NFT overflow

Mycle2313(8)December 31, 2013

So last week I changed out my nutrient and everything looks great however I looked out my window and saw the water just pouring out the top pipe. The dill plants had huge roots and so blocked the way. So I put in a faucet Y off the pump and turned down the flow up to the top run and the other out back into the nutrient. So lesson learned when the roots are soooo sooooo big better to keep the nutrient flow down.

Question should roots be cut if ever out of control?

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PupillaCharites(FL 9a)

Doubt there is a definitive answer. Somewhere when I was admiring your system I posted that this was a drawback you would meet, especially because it is not really an NFT system although it looks a lot like one. Can't find the post though.

There is probably no correct answer as usual. If you cut roots you will stimulate the production of more root growth, and then have open wounds that are subject to disease everywhere where you least want it in the oxygen poor bottom.

If you absolutely must cut the roots then, just bite the bullet and try some maybe in different ways and if it works ok do what works best and introduce that into your cultural practices.

But if you can change the order of the plants and harvest (remove) some, slip some a little younger new plants to help the flow, that sounds like a more comprehensive strategy to me. I would also look into increasing the angle of my zigzags if my design allowd this modification on the fly.

The problem with flow rates below 1-2 L per minute is less oxygenation anyway, as well as less nutrient delivery at the end of the line the latter may or maybe not be important and maybe by careful species order down there can be fine. It stems from the natural stagnation that is happening as the dense roots back up and create a very different unhealthy environment where the water stagnates.

Good Luck and Happy New Year.

    Bookmark   December 31, 2013 at 11:57AM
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PupillaCharites(FL 9a)

Found the original post in case you missed it, it was the 9th reply to you in a thread about and really belongs in this new thread and not hidden hereoxygenation of water:

Posted by PupillaCharites FL 9a (My Page) on
Mon, Dec 9, 13 at 16:29

I don't remember how long your plant path was, but it was probably around 32 feet. In the beginning that is no problem, nor is it a problem if the plants are small rooted. As a matter of fact some people go 100 feet on straight nft channels. Therein is the devil in the detail.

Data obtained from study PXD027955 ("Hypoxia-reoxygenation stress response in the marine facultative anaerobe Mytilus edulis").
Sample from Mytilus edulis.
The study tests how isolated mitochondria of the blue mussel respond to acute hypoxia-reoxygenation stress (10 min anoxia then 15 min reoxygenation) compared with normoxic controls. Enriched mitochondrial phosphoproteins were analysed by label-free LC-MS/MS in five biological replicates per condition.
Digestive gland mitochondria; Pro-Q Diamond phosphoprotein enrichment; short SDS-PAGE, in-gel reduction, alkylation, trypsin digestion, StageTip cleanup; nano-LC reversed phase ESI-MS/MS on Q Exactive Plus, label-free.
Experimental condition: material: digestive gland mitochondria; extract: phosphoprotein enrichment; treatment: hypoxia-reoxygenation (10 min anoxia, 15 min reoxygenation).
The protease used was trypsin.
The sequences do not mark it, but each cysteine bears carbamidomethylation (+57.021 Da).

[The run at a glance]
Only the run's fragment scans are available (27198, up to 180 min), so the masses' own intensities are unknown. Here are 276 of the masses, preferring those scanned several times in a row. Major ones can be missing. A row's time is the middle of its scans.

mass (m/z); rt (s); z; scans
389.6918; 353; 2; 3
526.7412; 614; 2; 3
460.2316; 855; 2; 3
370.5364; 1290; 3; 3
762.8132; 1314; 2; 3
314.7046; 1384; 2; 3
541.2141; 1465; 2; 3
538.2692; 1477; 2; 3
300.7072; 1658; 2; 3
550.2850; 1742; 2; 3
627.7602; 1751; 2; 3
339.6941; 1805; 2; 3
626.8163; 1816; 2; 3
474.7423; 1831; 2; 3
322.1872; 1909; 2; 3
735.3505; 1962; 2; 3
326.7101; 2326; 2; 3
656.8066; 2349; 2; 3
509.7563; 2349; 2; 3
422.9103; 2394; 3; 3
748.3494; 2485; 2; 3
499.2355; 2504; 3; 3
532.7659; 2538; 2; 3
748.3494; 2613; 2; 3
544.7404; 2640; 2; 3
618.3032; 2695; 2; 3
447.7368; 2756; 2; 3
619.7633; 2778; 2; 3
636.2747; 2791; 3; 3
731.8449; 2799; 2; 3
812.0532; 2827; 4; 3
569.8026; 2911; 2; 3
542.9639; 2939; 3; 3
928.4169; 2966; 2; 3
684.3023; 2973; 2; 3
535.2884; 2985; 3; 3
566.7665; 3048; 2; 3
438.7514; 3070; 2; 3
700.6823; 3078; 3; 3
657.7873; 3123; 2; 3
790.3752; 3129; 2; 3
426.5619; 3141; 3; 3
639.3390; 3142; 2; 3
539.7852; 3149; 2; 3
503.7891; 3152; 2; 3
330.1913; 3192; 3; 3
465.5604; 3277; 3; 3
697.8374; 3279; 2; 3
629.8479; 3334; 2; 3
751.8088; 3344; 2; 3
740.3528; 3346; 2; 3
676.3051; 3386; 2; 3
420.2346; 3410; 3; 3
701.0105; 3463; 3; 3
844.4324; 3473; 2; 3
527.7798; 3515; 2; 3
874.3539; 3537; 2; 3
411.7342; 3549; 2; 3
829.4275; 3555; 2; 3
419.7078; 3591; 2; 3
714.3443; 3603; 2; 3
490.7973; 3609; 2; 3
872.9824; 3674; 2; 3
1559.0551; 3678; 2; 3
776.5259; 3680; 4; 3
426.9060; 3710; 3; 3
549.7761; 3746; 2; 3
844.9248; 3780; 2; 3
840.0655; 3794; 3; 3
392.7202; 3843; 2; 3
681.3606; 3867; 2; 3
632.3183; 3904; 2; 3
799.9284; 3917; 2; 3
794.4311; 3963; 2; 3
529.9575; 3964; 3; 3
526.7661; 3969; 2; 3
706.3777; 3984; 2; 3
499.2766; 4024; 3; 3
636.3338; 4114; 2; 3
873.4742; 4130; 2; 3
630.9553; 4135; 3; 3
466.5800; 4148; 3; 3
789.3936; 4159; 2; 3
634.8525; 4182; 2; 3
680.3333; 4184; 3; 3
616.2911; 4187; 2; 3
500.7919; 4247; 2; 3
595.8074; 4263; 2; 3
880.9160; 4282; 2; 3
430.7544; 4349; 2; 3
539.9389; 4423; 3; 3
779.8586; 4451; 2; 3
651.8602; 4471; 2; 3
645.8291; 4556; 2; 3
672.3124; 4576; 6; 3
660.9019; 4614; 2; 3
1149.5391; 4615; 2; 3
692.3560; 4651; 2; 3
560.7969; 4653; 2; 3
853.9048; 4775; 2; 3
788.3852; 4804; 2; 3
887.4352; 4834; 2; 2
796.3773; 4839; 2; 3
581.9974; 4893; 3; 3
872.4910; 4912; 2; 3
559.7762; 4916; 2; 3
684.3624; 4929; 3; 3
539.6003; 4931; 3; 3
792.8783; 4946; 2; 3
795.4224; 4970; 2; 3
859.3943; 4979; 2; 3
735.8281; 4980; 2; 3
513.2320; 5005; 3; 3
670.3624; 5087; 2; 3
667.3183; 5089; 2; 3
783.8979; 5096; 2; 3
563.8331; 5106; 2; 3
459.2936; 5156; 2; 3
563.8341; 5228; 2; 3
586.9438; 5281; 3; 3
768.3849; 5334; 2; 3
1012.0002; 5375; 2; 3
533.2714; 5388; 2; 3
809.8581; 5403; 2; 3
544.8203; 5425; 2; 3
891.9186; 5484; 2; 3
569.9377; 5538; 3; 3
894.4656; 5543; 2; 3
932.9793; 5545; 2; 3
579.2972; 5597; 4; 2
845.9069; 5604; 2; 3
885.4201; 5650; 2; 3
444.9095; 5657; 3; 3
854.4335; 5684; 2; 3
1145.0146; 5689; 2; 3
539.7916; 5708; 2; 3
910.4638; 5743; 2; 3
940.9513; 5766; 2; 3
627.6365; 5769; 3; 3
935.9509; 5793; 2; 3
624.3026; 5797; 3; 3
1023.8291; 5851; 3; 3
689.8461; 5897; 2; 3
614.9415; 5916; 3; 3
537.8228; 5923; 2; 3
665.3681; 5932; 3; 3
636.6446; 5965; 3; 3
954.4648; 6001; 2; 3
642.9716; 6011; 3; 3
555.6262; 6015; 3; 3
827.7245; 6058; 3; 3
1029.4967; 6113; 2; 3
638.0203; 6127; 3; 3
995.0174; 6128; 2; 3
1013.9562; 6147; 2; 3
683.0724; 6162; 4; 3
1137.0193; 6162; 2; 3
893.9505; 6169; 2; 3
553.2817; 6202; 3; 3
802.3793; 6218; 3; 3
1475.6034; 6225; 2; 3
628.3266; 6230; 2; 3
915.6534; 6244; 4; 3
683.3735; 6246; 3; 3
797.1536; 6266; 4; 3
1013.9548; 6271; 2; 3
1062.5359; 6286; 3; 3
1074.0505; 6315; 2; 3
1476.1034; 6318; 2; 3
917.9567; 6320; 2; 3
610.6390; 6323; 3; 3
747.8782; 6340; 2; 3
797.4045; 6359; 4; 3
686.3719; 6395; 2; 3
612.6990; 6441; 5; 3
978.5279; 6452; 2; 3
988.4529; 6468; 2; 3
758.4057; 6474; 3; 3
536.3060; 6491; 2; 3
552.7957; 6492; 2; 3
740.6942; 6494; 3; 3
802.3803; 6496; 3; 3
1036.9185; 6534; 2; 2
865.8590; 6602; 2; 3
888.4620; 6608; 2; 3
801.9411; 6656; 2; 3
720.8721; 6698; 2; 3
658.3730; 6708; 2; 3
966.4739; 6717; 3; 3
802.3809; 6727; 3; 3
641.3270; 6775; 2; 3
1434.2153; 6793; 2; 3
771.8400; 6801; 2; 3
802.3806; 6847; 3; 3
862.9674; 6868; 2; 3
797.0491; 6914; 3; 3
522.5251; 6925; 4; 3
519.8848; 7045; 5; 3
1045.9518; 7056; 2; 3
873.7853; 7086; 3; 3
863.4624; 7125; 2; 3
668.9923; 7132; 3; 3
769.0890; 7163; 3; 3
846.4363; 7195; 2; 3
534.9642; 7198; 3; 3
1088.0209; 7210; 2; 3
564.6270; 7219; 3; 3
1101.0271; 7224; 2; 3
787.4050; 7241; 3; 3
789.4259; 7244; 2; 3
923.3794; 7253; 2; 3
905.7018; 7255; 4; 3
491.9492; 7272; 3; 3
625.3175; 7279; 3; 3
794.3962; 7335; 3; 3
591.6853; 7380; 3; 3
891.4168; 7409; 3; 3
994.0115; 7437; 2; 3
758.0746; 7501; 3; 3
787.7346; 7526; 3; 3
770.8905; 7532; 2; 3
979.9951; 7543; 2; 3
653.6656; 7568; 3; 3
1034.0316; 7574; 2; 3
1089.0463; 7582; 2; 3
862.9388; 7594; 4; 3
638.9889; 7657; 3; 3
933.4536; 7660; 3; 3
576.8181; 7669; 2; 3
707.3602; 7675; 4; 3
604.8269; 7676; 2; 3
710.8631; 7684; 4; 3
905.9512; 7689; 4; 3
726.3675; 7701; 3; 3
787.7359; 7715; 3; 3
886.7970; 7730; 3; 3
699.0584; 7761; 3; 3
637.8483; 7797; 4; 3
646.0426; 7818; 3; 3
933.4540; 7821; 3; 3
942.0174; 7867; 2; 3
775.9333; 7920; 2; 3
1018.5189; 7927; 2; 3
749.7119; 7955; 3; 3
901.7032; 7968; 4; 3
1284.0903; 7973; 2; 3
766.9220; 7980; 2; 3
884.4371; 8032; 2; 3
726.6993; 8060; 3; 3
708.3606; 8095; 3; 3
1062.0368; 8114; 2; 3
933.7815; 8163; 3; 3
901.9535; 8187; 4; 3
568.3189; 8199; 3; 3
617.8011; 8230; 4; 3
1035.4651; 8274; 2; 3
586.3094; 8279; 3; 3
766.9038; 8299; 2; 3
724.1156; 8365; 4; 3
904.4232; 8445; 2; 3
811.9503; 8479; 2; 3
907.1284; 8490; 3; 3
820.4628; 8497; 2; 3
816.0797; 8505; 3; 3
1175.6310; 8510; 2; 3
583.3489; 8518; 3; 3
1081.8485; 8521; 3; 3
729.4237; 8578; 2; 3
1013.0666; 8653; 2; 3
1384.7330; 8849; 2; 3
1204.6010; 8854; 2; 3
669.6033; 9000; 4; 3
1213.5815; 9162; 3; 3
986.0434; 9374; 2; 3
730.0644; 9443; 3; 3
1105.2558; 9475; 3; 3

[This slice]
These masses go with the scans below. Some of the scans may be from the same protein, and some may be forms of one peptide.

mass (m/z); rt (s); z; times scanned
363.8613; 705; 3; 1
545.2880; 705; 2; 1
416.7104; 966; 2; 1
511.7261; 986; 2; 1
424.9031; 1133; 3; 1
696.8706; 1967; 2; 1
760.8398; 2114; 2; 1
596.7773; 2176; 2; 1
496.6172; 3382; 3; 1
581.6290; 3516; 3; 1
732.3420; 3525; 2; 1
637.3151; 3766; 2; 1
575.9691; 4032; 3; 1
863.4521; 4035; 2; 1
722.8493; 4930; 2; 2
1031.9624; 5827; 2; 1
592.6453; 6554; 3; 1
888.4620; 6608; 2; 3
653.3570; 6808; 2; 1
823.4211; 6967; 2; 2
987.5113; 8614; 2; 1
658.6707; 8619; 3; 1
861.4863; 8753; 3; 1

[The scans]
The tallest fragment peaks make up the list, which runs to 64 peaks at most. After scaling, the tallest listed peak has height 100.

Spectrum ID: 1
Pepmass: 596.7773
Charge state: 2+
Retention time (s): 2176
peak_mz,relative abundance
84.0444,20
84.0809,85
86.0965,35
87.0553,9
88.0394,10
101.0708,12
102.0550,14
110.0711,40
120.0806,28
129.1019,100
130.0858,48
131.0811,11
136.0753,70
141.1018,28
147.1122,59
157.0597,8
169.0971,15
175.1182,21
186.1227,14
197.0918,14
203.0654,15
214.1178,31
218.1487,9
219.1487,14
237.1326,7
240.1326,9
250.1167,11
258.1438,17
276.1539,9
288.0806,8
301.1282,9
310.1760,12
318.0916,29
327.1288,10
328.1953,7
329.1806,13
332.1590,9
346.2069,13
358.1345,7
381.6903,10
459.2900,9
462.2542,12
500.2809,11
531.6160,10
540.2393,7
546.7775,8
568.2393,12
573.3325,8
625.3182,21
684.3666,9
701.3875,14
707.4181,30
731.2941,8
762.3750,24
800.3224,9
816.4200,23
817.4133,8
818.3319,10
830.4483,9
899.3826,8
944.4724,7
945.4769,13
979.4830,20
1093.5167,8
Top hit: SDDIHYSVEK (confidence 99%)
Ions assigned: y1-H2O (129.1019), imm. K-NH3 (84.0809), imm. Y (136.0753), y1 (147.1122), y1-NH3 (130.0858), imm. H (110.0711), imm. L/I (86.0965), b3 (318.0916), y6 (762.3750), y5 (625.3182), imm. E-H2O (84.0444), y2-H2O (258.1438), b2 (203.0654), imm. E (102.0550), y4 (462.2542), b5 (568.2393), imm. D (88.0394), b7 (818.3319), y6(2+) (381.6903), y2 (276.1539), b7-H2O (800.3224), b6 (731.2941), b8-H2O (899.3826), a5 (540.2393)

You don't have an NFT setup strictly speaking. It is a hybrid NFT/RDWC. This is because the pipe bottoms are rounded, so there is no nutrient film thin layer for that technique strictly - and that is how the oxygenation stay high for so long.

Yours on the other hand varies from NFT in that as soon as your roots get massive, the structure of your channel is to leave oxygen deprived roots at the pipe low point. You may have a liter or two per minute returning, but it says nothing as to how much water is retained by all kinds of damming from root matting and balling. Inside that zone is where the O2 depletion occurs with this design, so it is what I'm thinking about.

... (omitted info about return head design)...

...won't solve the over all drawback, just saying that every little bit helps.

O2 depletion = root rot, even if the plant gets sufficient O2 from the upper root zone. Hope this helps.

This post was edited by PupillaCharites on Tue, Dec 31, 13 at 14:21

    Bookmark   December 31, 2013 at 2:06PM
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robert_1943

Some plants are more suited to a soil garden bed , especially if you have mixed plantings of other varieties. I also know that Kang Kong (Asian plant) have huge roots and will block most systems no matter what the system is.
I try to grow compatable plants that will not hog the system and cause problems. Having said that, my heirloom Brandy wine tomatos is such a thirsty devil it really takes up a huge ammount of nutrient, luckily I have a 200 litre reservoir of nutrien.

    Bookmark   January 1, 2014 at 1:24AM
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PupillaCharites(FL 9a)

Robert's right. Kang Kong in particular is a vicious invasive in some parts here, Hawaii and Puerto Rico. We call Swamp Morning Glory (Even though it's an acuatic plant, is a vine like others in the morning glory genus which grow weedy in these parts) or more commonly Water Spinach.

It can block any natural water system. It is naturally an aquatic plant, not soil plant so either way it requires special consideration.

I believe neither Mycle nor I could grow it anyway unless we apply for a special permit from our respective states which both especially regulate growing it, since it also can block and stagnate our inland waterways. Even by throwing a leaf from a sandwich into the waterway it can take. The Cambodians in Houston call it Trakuon where it was cultivated for over 25 years under the federal radar though lobbied successfully recently to be made legal to possess in quantities for personal consumption.

Wikipedia lists the high nutritional value of the plant but I believe whoever made the wikipedia page might have it somewhat confused with skunk/swamp cabbage which is a different plant. In any case most leafy greens are quite high in iron anyway.

This post was edited by PupillaCharites on Wed, Jan 1, 14 at 8:36

    Bookmark   January 1, 2014 at 7:54AM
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